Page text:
The Art and Art History Program has a robust visiting artist series, exhibition schedule, and permanent teaching collection. Our galleries include the following: academic galleries for class work and critiques, the Etherredge Center Galleries, the Kierspe Gallery, and the Livio Orazio Valentini Permanent Collection and Online Archive. Students are also encouraged to exhibit their work in the SAC Gallery located in the Student Activity Center on campus.
Located in the academic wing of the Etherredge Center, our academic galleries exhibit current student work from corresponding studios and art history courses. Our academic galleries are also used for critiques and experiential teaching activities.
The Etherredge Center Galleries
The Etherredge Center Gallery hosts up to ten exhibitions per year. In addition to featuring visiting artists, the gallery showcases UofSC Aiken student work in the Senior Capstone Art Show. It also hosts the prestigious Carolina Series, which highlights an established South Carolina artist each spring.
The upper and lower galleries have 180 linear feet of wall space with track lighting. Past exhibiting artists include Leslie Alexander, Micah Cash, Kristy Hughes, Sean Hurley, Jay Jacobs, Cecil Williams, and Livio Orazio Valentini.
The Etherredge Center Gallery is free and open to the public during Etherredge Center business hours.
The Kierspe Gallery
Supported by George and Jean Kierspe, the Kierspe Gallery is located in the academic wing of the Etherredge Center. It features smaller exhibitions on rotation with our visiting artist series. The Kierspe Gallery is also used as a teaching space, featuring curated exhibitions by Art History Capstone students.
Livio Orazio Valentini, Odissea, 1997, oil on canvas
The Livio Orazio Valentini Permanent Collection
The University of South Carolina Aiken is fortunate to have the most extensive collection of work by the late Italian artist Livio Orazio Valentini in the United States. Valentini visited and worked at the university in the late 1990s. His Aiken Period began in 1997, when he debuted his work for the first time in the United States at the Etherredge Center. His time here helped to forge a lasting partnership among members of the Aiken, Orvieto, and the UofSC Aiken communities. Valentini, who was an artist-in-residence at the university in 1999, also helped to develop a scholarship for B.A. in Art students interested in studying abroad in Orvieto, Italy. While his work in Aiken only spans half a decade, it would be a mistake to dismiss it as existing on the periphery of his larger lifelong practice and development in Italy. On the contrary, his Aiken Period work exhibits a culmination of seminal ideas, a maturity and newness in design, and the reflexive mindset of an accomplished artist. Aiken Period paintings, such as Odissea (1997) and Galassia (2000-2001), which signify a distinctive shift in thematic interplay, are also seen as figurative self-portraits, exhibiting expressions of deliverance, transcendence, and artistic renewal. Aiken provided Valentini with a space for reflection—one where the artist recalled his life experiences, including those from World War II, and exhaled a cultural and artistic rebirth.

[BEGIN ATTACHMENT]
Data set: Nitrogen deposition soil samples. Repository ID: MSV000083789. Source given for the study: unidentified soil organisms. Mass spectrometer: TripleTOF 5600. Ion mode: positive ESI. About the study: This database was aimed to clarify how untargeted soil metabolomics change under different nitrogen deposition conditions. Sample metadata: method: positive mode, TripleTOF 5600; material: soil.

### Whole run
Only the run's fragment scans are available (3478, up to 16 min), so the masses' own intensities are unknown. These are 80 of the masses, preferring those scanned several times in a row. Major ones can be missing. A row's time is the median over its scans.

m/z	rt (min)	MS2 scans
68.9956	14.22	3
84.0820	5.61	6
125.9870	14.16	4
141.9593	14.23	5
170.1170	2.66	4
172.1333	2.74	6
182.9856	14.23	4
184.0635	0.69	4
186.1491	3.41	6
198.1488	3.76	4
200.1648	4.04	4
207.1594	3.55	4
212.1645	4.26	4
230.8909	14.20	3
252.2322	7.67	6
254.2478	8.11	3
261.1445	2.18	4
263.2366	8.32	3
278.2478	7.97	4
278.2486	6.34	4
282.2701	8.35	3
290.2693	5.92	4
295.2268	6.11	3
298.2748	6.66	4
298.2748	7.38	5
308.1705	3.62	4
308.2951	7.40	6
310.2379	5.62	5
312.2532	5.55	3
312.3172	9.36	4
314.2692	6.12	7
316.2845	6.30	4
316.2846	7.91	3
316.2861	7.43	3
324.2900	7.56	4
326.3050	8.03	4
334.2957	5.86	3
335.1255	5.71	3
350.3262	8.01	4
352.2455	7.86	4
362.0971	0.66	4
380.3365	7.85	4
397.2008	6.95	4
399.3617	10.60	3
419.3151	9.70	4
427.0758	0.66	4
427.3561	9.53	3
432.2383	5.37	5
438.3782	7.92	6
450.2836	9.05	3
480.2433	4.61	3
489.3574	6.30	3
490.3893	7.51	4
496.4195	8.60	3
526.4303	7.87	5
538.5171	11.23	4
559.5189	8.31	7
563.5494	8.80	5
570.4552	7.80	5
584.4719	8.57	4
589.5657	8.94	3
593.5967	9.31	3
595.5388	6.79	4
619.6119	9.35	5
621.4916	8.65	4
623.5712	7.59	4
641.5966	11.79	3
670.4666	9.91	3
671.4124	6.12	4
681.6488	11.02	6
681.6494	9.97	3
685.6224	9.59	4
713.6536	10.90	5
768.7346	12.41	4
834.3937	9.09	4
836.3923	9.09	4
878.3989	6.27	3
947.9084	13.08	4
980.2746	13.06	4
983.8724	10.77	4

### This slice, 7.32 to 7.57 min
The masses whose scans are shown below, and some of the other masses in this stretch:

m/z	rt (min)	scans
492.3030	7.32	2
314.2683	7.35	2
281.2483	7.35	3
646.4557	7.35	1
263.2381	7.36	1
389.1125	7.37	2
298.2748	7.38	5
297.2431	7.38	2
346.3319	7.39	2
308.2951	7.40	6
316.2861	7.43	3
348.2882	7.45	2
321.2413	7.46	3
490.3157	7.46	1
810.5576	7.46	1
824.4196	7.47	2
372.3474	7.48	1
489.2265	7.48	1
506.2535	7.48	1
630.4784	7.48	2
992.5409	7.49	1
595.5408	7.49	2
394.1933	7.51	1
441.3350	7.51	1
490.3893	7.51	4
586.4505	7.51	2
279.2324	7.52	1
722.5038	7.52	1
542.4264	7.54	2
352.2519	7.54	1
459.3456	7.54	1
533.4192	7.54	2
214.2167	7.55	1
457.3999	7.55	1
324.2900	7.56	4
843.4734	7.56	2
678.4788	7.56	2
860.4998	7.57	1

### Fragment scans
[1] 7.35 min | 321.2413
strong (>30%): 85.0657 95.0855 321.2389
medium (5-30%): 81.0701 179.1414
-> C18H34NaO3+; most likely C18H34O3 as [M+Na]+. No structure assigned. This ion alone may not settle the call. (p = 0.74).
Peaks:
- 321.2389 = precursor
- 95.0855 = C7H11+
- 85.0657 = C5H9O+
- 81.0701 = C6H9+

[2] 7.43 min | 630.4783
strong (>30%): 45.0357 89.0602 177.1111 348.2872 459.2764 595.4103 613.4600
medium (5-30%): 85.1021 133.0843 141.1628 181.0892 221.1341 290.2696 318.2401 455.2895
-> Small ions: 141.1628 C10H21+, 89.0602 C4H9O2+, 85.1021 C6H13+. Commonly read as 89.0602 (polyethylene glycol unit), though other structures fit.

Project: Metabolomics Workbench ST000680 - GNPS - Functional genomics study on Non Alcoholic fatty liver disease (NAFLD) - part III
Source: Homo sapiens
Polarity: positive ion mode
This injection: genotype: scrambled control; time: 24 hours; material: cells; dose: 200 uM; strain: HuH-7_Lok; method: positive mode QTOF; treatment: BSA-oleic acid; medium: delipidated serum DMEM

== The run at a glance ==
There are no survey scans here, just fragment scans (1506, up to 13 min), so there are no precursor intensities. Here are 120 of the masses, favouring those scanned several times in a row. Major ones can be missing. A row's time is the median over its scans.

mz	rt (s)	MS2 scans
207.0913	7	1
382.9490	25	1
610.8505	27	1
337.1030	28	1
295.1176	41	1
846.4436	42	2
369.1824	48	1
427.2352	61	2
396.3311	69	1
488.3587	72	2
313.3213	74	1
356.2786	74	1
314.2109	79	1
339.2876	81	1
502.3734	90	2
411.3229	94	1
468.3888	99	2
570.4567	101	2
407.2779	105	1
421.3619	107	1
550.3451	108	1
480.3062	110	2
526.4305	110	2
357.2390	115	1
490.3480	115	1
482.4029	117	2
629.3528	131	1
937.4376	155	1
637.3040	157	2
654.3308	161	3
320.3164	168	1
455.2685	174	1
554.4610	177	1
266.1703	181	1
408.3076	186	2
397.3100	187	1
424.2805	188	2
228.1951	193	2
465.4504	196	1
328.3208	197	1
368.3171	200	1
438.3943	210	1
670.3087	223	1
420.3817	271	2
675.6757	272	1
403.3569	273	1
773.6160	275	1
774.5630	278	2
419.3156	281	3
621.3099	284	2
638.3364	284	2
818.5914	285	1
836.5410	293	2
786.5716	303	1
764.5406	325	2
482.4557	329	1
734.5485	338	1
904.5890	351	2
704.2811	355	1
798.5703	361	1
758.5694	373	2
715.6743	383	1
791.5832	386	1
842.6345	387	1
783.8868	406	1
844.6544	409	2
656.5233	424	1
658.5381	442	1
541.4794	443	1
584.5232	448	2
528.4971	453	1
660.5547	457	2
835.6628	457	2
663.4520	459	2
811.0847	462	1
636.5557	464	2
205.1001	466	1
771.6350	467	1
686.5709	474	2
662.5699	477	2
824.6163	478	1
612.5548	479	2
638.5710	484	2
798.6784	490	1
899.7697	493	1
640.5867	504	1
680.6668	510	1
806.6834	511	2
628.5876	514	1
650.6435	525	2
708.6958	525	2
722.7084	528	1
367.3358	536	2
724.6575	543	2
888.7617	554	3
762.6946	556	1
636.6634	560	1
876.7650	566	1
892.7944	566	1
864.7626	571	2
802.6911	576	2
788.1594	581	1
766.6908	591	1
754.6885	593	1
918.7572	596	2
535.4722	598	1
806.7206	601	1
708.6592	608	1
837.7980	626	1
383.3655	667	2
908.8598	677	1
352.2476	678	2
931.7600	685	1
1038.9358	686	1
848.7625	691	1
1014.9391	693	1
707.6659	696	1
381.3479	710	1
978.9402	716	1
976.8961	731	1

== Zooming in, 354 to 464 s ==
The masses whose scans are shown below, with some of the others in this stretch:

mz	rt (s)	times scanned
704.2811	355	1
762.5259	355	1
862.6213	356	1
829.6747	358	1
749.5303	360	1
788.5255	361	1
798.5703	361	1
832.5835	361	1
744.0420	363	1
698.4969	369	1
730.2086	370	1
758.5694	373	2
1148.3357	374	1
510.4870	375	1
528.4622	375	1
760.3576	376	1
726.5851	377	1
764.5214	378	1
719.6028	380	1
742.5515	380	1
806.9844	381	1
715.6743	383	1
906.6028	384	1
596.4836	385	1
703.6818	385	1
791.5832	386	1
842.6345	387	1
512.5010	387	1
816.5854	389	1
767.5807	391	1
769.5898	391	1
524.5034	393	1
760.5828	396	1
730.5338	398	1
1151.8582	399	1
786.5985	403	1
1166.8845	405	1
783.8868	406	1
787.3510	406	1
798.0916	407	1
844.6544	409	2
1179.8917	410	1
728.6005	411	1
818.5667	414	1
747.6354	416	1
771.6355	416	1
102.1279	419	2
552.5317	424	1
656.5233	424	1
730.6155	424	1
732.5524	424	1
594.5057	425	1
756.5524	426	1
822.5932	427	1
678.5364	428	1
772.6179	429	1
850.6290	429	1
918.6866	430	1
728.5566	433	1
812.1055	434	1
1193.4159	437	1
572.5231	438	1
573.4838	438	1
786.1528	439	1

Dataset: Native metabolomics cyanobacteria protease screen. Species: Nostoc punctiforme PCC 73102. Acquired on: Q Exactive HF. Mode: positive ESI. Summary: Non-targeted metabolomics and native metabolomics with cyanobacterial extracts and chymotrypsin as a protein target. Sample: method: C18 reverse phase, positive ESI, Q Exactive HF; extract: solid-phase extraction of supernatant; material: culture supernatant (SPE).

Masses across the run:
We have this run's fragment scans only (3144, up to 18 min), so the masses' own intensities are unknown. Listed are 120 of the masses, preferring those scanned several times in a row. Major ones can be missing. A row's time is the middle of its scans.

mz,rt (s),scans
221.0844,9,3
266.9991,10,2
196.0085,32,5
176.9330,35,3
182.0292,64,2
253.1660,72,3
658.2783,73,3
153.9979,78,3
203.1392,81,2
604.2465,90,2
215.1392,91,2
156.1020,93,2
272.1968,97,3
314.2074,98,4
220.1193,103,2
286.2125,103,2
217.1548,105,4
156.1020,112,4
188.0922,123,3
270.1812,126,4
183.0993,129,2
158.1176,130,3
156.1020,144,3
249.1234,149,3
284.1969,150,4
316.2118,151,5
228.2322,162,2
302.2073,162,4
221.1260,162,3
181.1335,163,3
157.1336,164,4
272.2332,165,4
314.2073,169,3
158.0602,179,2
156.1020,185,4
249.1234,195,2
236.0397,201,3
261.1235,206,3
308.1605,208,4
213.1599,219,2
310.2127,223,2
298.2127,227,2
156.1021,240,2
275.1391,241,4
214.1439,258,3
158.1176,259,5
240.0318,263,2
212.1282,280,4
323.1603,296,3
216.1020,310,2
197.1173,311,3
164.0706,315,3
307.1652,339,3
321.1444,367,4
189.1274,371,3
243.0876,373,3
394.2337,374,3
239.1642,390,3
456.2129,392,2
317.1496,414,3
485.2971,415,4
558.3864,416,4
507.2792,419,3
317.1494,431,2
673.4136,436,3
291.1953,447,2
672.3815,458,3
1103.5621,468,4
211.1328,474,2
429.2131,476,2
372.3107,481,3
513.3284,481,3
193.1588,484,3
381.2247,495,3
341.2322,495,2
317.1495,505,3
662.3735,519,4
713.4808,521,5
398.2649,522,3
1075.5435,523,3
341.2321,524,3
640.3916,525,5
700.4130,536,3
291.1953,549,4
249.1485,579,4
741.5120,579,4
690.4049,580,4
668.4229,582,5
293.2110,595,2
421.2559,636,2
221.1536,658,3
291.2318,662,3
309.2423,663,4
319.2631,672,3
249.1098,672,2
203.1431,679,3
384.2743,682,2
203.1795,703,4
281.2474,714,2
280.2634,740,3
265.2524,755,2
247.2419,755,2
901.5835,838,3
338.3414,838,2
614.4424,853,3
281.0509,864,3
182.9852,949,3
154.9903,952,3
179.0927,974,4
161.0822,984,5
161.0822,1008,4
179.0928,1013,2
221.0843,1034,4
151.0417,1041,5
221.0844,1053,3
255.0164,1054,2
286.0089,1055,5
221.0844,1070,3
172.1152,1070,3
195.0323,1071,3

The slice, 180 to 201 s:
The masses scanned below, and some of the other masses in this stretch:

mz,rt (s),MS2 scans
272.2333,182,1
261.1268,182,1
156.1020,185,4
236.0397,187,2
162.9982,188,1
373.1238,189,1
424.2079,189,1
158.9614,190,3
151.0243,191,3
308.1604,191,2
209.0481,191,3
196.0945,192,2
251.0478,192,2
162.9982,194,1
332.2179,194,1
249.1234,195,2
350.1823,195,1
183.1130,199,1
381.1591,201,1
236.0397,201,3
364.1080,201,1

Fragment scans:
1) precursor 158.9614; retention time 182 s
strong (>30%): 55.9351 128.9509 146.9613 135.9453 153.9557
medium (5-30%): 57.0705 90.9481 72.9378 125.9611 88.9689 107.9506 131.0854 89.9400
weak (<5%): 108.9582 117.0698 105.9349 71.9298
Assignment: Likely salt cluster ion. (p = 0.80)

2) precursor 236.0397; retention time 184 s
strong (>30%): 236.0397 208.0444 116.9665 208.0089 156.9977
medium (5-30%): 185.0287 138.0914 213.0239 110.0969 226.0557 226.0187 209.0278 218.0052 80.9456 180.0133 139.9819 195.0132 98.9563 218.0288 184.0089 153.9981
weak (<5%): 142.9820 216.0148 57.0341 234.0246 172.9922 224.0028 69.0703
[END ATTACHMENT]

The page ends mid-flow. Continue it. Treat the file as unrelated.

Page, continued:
In 1997, Valentini also presented Odissea to the University of South Carolina Aiken. The gesture of the gift commemorates the friendship between Aiken and Orvieto “in perfect harmony with the thought and intent of the many people who spent time and energy cooperating to make the exchange between two different cultures possible.” The subject of the painting, on the other hand, signifies a celebrated figurative and personal triumph. Odissea features a horizontal section of razor wire—perhaps a residual reference from one of the concentration camps where Valentini was a prisoner of war—below a white bird, who rises above the figurative ashes of containment. This freed bird in Odissea also breaks from the physical bindings that Valentini featured prominently in earlier works with constrained birds, such as Bird in Nest (Uccello nel nido). The bird in Odissea is a fitting symbol at this time in the artist’s career, especially since it signifies a new direction and tone. In retrospect, the symbolic and directional gesture of the freed bird upward came to represent a new sense of personal, artistic, and thematic freedom, which is indicative of Valentini’s Aiken Period work. That Valentini’s art signaled a pursuit for freedom in general provides only more evidence that his Aiken transformation was part in parcel of a larger, lifelong development of processing lived experiences.
We welcome you to peruse the UofSC Aiken Valentini Collection, including recently donated works in the permanent collection in the upper Etherredge Center Gallery. The Etherredge Center Gallery is free and open to the public during Etherredge Center business hours. Additional resources may be accessed via the Livio Orazio Valentini Permanent Collection Archive.
The Livio Orazio Valentini Digital Archive features ephemera, photographs, and images of work by the artist. The website serves as our commemoration of a beloved artist, friend, and maestro. Additional archival material is added periodically.
The SAC Gallery is located in the Student Activity Center and features student work. B.A. in Art majors may schedule shows in the SAC Gallery.